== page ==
When I related this entire account to him, he scoffed… which is quite unlike him. I get somewhat unnerved when people don’t seem to be taking me seriously (at least, in serious situations) and while the younger version of myself might have tried to pick a fight when someone was questioning my validity, the things that have happened the last two years made me stop and think.
Honestly, and I believe 100% that the issue with the blood while flossing happened. Having said that, I know there have been times the last couple years where I have hallucinated/delusioned my way into believing some crazy shit. In this situation I wouldn’t normally second-guess myself, except that there were three things that happened in the last week that make me a little nervous about the validity of my own story.
First, I went straight home and flossed my teeth. They did not bleed the same way they had before, so I could not re-create the situation and confirm my own story. It is possible the issue with my platelets was a temporary side effect, but we don’t know for sure.
Second, I was out for a walk last week with Luna and we were turning a corner to walk down a long stretch of the street. Upon seeing us, an old man on our right picked up his half-bald dog (so it wouldn’t run after Luna) and turned to walk away (off to our right out of view in the grass by the cement wall). When we made it completely around the corner, I turned to the right to smile and wave to the man to say thank you… only he wasn’t there. There was the cement wall we’d just come around met by a tall rock wall that intersected it. There is nowhere he could have gone, there was a grassy patch and a walled-in corner; he simply wasn’t there anymore.
I have never hallucinated a whole human being and an ugly dog before, and I can’t say that is what happened. Frankly, I don’t know what happened, but I feel somewhat suspicious about the whole situation. This suspicion has spread to all other recent situations now, and I am in a place where I don’t know for sure if I even know what I’m talking about.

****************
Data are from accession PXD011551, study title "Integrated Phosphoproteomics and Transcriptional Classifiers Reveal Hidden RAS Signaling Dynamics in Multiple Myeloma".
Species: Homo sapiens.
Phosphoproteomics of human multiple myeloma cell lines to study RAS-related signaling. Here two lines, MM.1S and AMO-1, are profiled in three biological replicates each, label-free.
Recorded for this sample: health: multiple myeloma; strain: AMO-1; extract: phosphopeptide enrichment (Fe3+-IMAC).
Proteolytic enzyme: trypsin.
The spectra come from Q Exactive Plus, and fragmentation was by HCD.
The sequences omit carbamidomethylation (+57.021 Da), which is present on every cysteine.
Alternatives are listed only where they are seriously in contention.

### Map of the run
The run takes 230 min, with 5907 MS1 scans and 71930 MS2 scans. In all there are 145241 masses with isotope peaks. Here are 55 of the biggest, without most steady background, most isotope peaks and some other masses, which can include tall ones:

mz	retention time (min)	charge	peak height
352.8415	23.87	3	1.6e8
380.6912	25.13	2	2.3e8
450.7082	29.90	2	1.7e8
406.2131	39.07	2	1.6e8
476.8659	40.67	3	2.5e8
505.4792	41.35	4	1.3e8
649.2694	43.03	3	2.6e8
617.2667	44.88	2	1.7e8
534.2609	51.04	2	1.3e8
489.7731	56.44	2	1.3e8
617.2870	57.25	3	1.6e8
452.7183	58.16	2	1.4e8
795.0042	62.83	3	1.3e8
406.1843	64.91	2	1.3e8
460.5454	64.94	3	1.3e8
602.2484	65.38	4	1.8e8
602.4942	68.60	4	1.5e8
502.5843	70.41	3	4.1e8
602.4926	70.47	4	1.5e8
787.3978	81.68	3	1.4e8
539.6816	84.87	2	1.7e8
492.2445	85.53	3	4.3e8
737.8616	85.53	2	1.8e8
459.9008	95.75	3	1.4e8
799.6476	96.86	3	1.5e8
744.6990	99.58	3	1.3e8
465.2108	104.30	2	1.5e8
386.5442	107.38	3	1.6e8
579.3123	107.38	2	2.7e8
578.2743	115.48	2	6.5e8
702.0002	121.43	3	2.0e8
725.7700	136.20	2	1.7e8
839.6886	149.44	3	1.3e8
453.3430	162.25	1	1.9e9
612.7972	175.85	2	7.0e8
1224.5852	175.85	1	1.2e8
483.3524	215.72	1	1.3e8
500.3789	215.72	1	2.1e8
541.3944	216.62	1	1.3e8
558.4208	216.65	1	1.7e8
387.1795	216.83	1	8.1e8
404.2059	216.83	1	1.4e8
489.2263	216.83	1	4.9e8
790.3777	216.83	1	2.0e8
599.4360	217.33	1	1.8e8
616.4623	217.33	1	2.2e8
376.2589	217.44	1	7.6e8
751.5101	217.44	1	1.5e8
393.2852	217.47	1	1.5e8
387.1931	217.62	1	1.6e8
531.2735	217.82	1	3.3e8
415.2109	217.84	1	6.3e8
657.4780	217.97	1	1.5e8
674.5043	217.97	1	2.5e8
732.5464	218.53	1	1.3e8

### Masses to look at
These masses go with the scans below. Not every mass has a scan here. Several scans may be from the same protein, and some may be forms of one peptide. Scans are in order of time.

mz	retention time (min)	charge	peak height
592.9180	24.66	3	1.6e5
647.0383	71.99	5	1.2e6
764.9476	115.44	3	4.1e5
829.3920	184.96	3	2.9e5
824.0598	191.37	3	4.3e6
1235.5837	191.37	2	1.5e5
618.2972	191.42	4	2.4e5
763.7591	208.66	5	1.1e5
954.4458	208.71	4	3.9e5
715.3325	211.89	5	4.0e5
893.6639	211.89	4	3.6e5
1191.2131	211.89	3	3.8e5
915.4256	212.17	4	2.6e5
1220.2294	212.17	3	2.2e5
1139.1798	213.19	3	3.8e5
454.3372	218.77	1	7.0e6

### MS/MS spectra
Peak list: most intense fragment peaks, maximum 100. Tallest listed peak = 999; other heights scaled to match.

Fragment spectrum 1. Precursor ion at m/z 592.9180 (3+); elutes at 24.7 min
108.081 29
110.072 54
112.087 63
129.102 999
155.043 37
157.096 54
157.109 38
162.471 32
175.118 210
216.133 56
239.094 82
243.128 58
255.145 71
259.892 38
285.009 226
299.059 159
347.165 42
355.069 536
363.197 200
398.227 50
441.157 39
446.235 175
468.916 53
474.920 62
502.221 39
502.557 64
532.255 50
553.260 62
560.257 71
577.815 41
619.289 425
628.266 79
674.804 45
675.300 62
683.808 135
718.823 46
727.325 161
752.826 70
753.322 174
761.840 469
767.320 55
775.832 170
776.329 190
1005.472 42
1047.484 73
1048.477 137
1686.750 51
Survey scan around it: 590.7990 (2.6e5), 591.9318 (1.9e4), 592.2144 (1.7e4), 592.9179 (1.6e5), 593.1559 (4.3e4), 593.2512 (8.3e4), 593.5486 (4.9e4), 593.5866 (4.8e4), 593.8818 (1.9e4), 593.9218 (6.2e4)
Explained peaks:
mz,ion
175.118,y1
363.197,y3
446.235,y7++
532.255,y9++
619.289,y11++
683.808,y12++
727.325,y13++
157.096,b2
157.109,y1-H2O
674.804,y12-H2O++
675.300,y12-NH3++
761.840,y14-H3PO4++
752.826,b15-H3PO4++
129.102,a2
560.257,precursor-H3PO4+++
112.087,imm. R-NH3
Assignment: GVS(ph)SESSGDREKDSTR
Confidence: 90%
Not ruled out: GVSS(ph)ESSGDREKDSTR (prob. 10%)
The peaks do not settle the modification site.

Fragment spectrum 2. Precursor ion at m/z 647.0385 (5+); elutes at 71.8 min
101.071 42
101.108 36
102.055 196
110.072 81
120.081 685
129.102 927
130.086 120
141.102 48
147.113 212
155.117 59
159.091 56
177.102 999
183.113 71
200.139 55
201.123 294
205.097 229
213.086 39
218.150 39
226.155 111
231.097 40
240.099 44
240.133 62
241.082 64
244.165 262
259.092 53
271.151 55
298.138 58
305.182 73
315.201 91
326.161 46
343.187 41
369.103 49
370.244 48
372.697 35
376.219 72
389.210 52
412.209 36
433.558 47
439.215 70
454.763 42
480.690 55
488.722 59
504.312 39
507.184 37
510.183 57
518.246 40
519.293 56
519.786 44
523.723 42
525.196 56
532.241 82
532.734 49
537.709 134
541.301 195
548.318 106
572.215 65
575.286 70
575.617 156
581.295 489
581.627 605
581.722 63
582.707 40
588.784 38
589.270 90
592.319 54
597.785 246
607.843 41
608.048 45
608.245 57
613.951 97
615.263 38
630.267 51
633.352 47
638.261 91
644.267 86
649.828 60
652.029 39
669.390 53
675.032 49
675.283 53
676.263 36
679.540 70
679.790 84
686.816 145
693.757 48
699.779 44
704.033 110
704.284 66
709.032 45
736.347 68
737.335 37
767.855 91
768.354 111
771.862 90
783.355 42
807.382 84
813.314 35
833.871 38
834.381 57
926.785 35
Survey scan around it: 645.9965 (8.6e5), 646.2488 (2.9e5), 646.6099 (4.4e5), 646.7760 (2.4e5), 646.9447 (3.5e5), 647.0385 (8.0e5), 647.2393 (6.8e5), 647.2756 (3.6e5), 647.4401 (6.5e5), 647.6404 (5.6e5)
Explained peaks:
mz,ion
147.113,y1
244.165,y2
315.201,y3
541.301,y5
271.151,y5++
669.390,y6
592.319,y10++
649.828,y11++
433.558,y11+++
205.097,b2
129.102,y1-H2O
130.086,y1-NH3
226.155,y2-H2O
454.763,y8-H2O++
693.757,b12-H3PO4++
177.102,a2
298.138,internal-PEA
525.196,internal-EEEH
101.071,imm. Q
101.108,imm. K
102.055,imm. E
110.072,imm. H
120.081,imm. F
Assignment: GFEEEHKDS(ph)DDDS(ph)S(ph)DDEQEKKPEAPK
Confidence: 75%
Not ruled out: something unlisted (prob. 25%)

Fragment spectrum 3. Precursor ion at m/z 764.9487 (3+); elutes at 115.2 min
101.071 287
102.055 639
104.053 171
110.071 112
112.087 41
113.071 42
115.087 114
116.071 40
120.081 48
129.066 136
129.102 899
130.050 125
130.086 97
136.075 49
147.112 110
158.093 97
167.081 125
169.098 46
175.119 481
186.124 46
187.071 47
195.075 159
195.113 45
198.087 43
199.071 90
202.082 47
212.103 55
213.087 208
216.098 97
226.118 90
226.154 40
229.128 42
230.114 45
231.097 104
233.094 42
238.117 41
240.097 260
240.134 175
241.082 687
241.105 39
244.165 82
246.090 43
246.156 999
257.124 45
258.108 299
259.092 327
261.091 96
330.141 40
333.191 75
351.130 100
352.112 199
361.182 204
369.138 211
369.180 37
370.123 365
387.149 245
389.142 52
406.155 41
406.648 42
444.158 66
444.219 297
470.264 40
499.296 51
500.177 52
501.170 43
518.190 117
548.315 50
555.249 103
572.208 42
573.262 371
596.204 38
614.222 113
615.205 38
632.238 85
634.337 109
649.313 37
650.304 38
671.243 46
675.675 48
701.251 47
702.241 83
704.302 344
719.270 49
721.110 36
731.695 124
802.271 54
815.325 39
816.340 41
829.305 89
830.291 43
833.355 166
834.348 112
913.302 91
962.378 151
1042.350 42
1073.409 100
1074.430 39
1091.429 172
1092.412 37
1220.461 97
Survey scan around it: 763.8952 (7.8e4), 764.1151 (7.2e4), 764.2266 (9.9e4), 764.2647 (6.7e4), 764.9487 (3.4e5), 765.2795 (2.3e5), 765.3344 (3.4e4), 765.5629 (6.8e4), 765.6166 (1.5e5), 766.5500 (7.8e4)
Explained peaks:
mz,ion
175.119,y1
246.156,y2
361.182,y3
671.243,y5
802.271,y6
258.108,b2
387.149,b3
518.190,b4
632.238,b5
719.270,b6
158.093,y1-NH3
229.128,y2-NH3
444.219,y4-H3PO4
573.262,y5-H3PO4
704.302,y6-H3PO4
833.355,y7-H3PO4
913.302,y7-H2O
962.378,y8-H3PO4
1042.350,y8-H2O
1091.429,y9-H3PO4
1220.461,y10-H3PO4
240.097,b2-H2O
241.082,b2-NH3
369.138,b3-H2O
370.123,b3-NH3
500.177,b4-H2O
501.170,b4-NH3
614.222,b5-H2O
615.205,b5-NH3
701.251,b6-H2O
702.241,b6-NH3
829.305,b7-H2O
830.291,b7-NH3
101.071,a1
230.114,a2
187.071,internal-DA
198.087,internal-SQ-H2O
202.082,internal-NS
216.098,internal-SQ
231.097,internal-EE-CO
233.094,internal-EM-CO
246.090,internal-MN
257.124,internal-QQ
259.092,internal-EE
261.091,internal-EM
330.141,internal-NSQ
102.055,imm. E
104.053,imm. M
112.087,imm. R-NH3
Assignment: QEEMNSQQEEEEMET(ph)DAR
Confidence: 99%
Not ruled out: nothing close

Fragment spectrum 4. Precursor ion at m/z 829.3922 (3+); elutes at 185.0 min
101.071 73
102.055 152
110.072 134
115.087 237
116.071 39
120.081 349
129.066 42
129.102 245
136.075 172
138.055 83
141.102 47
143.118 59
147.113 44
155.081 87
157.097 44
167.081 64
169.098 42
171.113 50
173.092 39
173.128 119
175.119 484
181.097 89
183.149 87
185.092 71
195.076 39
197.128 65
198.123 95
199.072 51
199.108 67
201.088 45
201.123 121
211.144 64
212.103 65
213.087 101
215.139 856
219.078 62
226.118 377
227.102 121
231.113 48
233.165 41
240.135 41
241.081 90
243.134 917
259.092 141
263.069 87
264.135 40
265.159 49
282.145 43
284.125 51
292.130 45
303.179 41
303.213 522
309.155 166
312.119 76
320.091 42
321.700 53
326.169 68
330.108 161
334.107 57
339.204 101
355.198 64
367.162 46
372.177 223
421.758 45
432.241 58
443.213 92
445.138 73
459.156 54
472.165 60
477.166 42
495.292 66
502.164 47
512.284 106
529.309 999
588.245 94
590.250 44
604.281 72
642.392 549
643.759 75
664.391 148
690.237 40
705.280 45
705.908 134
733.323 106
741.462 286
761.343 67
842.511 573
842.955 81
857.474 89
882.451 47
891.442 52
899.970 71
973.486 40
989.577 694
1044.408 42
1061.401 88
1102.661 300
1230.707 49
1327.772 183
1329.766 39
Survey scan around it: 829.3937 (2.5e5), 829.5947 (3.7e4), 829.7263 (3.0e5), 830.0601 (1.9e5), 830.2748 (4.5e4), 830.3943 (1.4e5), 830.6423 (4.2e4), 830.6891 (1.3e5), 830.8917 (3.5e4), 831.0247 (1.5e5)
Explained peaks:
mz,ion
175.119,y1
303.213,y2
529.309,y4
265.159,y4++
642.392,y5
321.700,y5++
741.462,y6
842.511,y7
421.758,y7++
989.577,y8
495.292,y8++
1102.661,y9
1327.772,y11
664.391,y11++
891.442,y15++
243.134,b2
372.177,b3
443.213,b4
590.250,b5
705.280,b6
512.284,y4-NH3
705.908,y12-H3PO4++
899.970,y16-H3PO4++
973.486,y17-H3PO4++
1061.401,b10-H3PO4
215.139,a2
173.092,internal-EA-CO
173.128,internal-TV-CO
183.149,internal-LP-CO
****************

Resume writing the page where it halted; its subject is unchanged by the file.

The third thing that happened was probably even more suspect, there was a period of about 2 hours where every time I closed my eyes I could still see, but it looked as if I was looking out of a mass of spider’s eyes (multiple eyes all jumbled together, somewhat like a kaleidoscope). I noted this as “interesting” and went about my day (which is generally what I do in any situation involving hallucinatory subject matter that I can identify). That, if nothing else, leads me to believe that there is some psychosis happening. I just have trouble knowing when it is there and when it isn’t. The real kicker is that when these things have happened, I haven’t had any of the usual manic or mixed symptoms that generally go with psychosis… that is part of what makes this whole thing so confusing!
I’m waiting to hear from my regular doctor about what kinds of tests we should run, particularly about the blood being where there shouldn’t be any blood. Really I don’t like second-guessing myself and it makes me feel so much more out-of-sorts than most of my usual symptoms. I’ve backed down to 25 mg of Seroquel in the meantime and the side effects have gotten slightly less horrendous, I just wish I had compiled enough data to know if it is effecting my mood or not yet.
Clearly there is a good chance the “antipsychotic” qualities aren’t working, I just don’t know if I should be concerned if the medication might be contributing to psychosis (as opposed to simply not suppressing it). I know antipsychotics shouldn’t trigger psychosis but I’ve been in several situations where the medication I was on triggered or exacerbated my symptoms instead of helping quell them (i.e. benzodiazepines increasing my anxiety). To be fair, my stress level is about quadruple the level it was a month ago, which probably has more weight in this situation.
I don’t quite know why I tend to think things are bound to work out or be straightforward when it comes to trying new medications, especially after the 13 times it hasn’t. Does that make me naive or resilient?
Probably a bit of both.